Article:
Energy optimization is being carried out at Sihlcity Zurich, a building complex that belongs to Credit Suisse Asset Management Global Real Estate.
In 2012, the Credit Suisse Asset Management Global Real Estate, working with Siemens Switzerland and Wincasa, embarked on a five-year program with the goal of reducing energy consumption at some 1,000 Swiss properties by 10 percent, thereby cutting CO2 emissions by 13,000 tons.
Buildings worldwide consume approximately 40 percent of global primary energy through heating, ventilation, air conditioning (HVAC), lighting and hot water. As such, buildings are responsible for around one third of all CO2 emissions generated by human beings. “Sustainable construction and operation create the necessary conditions for us to overcome ecological, economic and social challenges today and in the future,” says Roger Baumann, COO and Head of Sustainability, Credit Suisse Asset Management Global Real Estate. This is why the Credit Suisse Asset Management Global Real Estate decided as early as 2010 that all new construction should be certified according to the company’s own greenproperty quality seal or comparable standards for environmentally friendly, resource-conserving, sustainable construction and operation of real estate.
So far, Switzerland’s largest private real estate developer has had 70 properties certified, with a further 50 currently going through the process. Adherence to the standards is monitored annually. “That is why the operator always needs up-to-date information on the energy consumption and ecological footprint of the properties,” explains Baumann. Today, all new construction projects from the Credit Suisse Asset Management Global Real Estate with the greenproperty quality seal are continuously monitored online.
Pioneer in the decarbonization of real estate
In 2012, the World Wide Fund for Nature (WWF) examined the CO2 reduction potential of the Real Estate Investment Management arm of Credit Suisse and reached the conclusion that it could cut the CO2 emissions of its entire portfolio by 44 percent by consistently applying technical measures. Monitoring of HVAC systems offered the most potential leverage. Another financially attractive measure was to reduce the power consumption of electronic devices and lighting, which the study found would bring about a CO2 reduction of 12 percent. An important requirement for this saving was an energy tracking system to make energy consumption transparent and provide up-to-date information on the factors influencing the CO2 emissions of every building.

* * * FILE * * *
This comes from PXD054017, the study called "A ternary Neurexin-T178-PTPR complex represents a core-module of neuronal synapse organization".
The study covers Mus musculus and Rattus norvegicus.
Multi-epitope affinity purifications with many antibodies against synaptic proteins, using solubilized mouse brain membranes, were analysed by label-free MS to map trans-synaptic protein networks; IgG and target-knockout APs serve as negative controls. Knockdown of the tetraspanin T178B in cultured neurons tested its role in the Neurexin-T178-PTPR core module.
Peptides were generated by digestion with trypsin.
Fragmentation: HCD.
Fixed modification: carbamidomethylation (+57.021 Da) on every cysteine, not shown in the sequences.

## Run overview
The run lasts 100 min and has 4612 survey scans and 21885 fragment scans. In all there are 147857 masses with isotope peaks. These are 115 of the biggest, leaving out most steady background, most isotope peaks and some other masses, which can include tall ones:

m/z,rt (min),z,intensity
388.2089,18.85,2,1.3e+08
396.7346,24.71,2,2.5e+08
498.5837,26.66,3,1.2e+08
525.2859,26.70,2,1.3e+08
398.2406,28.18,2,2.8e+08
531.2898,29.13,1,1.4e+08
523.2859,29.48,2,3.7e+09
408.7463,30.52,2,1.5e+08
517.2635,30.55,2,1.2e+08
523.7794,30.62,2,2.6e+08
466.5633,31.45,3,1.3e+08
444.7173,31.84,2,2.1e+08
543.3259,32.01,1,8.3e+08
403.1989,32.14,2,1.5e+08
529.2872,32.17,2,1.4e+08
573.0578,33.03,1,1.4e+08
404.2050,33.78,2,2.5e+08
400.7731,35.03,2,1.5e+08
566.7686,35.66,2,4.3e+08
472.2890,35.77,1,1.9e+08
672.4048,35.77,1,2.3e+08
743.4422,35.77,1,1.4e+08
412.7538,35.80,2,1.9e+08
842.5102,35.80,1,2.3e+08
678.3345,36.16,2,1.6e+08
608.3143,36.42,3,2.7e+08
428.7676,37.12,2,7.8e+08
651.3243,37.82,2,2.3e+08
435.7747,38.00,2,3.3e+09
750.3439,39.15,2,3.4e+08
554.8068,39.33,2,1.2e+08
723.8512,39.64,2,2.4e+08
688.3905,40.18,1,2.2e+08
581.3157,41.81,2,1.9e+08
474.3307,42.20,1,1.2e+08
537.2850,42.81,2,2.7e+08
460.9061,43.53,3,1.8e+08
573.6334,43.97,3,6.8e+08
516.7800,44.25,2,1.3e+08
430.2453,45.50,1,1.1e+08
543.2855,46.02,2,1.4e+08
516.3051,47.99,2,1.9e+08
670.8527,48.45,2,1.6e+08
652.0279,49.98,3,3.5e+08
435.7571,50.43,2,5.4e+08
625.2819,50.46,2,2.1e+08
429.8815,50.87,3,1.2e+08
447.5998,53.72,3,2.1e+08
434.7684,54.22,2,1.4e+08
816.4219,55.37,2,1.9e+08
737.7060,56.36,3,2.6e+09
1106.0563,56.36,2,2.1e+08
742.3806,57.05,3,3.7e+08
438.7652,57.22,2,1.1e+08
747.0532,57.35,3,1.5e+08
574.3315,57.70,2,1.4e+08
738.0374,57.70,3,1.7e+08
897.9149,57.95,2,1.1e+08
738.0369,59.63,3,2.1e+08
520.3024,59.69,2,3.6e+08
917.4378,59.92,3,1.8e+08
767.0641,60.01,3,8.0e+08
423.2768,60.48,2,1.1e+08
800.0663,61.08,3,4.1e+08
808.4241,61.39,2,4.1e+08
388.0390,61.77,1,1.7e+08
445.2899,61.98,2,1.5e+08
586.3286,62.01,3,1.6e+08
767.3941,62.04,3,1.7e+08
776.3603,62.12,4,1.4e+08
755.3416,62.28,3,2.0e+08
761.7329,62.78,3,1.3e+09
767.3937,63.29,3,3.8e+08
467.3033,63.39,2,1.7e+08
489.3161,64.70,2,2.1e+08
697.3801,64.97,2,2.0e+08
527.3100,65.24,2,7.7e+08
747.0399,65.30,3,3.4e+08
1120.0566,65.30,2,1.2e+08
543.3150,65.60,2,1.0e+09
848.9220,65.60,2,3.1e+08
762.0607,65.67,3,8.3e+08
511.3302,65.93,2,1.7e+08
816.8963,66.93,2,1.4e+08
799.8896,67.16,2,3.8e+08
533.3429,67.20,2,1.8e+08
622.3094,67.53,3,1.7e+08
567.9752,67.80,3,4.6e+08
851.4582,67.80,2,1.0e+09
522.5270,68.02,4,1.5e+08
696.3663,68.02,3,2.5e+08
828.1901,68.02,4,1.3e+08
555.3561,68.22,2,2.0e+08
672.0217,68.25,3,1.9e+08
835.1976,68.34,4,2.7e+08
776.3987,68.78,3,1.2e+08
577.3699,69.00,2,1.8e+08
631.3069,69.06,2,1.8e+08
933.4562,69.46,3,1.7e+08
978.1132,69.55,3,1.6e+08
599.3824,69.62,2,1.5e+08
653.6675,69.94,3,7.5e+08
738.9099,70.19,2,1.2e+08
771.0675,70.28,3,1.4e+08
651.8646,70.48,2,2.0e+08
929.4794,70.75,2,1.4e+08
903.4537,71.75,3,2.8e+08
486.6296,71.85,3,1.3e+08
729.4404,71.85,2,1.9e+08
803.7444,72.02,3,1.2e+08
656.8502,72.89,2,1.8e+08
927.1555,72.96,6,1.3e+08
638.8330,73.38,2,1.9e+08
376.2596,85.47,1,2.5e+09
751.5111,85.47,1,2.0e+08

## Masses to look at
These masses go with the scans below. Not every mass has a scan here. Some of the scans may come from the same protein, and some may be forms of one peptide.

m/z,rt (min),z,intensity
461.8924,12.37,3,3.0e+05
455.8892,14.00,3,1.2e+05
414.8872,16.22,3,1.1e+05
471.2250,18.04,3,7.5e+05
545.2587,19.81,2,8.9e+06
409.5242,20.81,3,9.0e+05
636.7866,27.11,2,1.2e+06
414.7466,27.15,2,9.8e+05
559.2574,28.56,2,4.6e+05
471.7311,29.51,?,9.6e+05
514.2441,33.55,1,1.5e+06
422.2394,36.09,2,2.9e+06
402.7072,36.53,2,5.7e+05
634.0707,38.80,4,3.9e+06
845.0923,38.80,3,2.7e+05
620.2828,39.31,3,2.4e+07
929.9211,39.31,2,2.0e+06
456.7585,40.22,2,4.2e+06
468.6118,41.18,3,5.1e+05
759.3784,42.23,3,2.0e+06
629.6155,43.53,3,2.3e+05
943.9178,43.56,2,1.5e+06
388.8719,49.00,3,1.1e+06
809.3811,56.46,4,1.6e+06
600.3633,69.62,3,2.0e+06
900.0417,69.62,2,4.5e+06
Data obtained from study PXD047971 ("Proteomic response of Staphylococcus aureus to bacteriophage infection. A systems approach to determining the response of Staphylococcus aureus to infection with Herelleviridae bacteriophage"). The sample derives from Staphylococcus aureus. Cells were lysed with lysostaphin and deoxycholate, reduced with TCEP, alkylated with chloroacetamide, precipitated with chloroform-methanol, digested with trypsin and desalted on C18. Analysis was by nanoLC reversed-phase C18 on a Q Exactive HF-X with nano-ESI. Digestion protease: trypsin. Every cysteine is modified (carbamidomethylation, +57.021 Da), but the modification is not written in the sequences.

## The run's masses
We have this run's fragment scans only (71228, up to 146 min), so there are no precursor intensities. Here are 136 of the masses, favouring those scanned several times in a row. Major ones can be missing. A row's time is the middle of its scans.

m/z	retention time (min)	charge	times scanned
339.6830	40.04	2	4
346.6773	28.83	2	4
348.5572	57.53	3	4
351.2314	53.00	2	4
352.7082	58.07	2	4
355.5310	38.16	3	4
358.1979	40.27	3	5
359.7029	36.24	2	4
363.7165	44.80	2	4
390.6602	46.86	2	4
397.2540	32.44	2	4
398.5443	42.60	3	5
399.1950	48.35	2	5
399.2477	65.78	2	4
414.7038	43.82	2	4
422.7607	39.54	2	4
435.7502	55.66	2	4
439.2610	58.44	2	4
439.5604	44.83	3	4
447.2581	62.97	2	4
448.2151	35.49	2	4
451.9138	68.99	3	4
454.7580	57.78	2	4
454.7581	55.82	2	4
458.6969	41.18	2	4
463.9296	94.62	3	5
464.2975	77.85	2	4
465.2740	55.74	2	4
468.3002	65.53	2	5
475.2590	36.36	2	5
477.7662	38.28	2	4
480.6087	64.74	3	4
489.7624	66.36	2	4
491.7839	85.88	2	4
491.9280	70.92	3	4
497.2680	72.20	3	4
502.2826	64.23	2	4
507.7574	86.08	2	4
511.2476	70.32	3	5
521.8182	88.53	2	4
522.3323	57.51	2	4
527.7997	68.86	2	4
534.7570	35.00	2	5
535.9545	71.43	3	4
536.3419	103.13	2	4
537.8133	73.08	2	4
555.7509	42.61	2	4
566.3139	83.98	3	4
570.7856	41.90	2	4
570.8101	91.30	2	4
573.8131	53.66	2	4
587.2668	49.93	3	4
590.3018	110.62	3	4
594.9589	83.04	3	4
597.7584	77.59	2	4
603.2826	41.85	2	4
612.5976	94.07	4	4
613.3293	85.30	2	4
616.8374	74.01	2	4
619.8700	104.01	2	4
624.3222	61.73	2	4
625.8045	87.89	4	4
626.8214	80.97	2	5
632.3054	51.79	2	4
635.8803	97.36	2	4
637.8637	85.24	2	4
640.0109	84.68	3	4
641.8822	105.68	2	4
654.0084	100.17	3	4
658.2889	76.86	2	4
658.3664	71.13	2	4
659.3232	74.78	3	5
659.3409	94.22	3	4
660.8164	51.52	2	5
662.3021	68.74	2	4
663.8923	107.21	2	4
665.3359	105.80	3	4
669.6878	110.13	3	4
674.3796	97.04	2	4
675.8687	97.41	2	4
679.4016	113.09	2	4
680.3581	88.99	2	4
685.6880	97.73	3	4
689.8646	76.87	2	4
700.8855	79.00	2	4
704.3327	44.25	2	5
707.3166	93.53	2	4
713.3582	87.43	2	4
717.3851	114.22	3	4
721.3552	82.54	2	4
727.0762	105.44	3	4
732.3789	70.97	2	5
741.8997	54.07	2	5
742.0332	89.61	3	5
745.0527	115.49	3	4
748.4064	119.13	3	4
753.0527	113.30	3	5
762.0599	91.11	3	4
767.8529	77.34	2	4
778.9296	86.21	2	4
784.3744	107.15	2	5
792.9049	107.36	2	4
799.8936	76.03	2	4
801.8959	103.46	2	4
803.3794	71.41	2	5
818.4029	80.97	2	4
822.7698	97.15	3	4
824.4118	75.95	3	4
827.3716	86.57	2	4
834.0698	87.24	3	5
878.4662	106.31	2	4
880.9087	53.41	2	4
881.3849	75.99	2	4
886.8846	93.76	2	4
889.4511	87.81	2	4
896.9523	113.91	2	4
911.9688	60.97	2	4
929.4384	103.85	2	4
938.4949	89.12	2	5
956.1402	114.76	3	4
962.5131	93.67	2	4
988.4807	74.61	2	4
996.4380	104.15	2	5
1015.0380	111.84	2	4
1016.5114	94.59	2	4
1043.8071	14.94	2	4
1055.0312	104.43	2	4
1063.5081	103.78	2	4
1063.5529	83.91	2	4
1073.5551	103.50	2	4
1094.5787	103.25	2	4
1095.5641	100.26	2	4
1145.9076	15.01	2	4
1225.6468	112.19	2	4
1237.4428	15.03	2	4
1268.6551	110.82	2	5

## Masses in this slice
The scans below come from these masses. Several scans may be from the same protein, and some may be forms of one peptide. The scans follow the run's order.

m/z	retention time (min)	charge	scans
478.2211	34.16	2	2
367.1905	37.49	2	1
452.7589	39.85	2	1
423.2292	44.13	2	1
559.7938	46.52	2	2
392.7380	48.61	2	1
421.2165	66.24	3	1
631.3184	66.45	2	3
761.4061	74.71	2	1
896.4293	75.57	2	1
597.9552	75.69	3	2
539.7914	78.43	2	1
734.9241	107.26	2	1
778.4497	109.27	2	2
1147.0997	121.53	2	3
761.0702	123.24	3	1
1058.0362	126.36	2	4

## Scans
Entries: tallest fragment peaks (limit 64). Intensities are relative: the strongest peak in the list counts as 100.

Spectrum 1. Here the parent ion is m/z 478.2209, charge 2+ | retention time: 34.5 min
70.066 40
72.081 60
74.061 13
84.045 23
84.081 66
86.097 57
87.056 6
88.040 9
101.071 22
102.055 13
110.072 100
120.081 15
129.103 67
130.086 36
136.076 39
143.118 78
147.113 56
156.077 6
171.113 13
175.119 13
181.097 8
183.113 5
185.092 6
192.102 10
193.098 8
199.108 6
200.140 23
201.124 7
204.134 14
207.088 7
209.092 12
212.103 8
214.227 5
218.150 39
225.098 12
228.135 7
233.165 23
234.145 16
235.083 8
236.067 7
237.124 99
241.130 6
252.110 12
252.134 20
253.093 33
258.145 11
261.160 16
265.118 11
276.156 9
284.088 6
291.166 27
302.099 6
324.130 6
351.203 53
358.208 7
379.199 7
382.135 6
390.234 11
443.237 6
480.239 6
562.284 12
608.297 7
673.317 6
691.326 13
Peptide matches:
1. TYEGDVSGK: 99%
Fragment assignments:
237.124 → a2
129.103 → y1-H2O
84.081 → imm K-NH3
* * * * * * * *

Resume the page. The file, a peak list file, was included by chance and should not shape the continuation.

In July 2012, the Credit Suisse Asset Management Global Real Estate,working with Siemens Switzerland and the real estate service provider Wincasa, launched a five-year program to systematically reduce overall energy consumption and CO2 emissions from its portfolio properties. The goal of the program: reduce CO2 emissions by an average of at least 10 percent across all buildings, equivalent to about 13,000 tons of CO2.
The project began with the 60 buildings that had the highest energy consumption. These buildings were subsequently connected online to the Siemens Operation Center in Steinhausen, where all key data come together. At the Operation Center, HVAC systems can be monitored and controlled, and the consumption of oil, gas, electricity and water can be viewed online. If measurements deviate from defined targets, the Operation Center can make immediate corrections. In this way, a high level of comfort in the connected buildings is continuously assured while simultaneously optimizing the use of energy and water.
Transparent energy consumption data
The Operation Center also delivers annual energy reports for another 900 buildings. The buildings’ energy consumption data is collected using the internet-based Energy Navigator, the cloud-based energy and sustainability platform from Siemens, then examined in terms of energy efficiency and registered in the energy controlling system. The energy consumption and CO2 emissions of all monitored buildings can be called up and evaluated at the touch of a button by all project partners with the appropriate access rights. A benchmarking of the buildings provides a quick overview of the energy efficiency level, which allows the resources available for improving sustainability to be utilized in a targeted and effective manner.
This case study was originally posted on the Siemens website.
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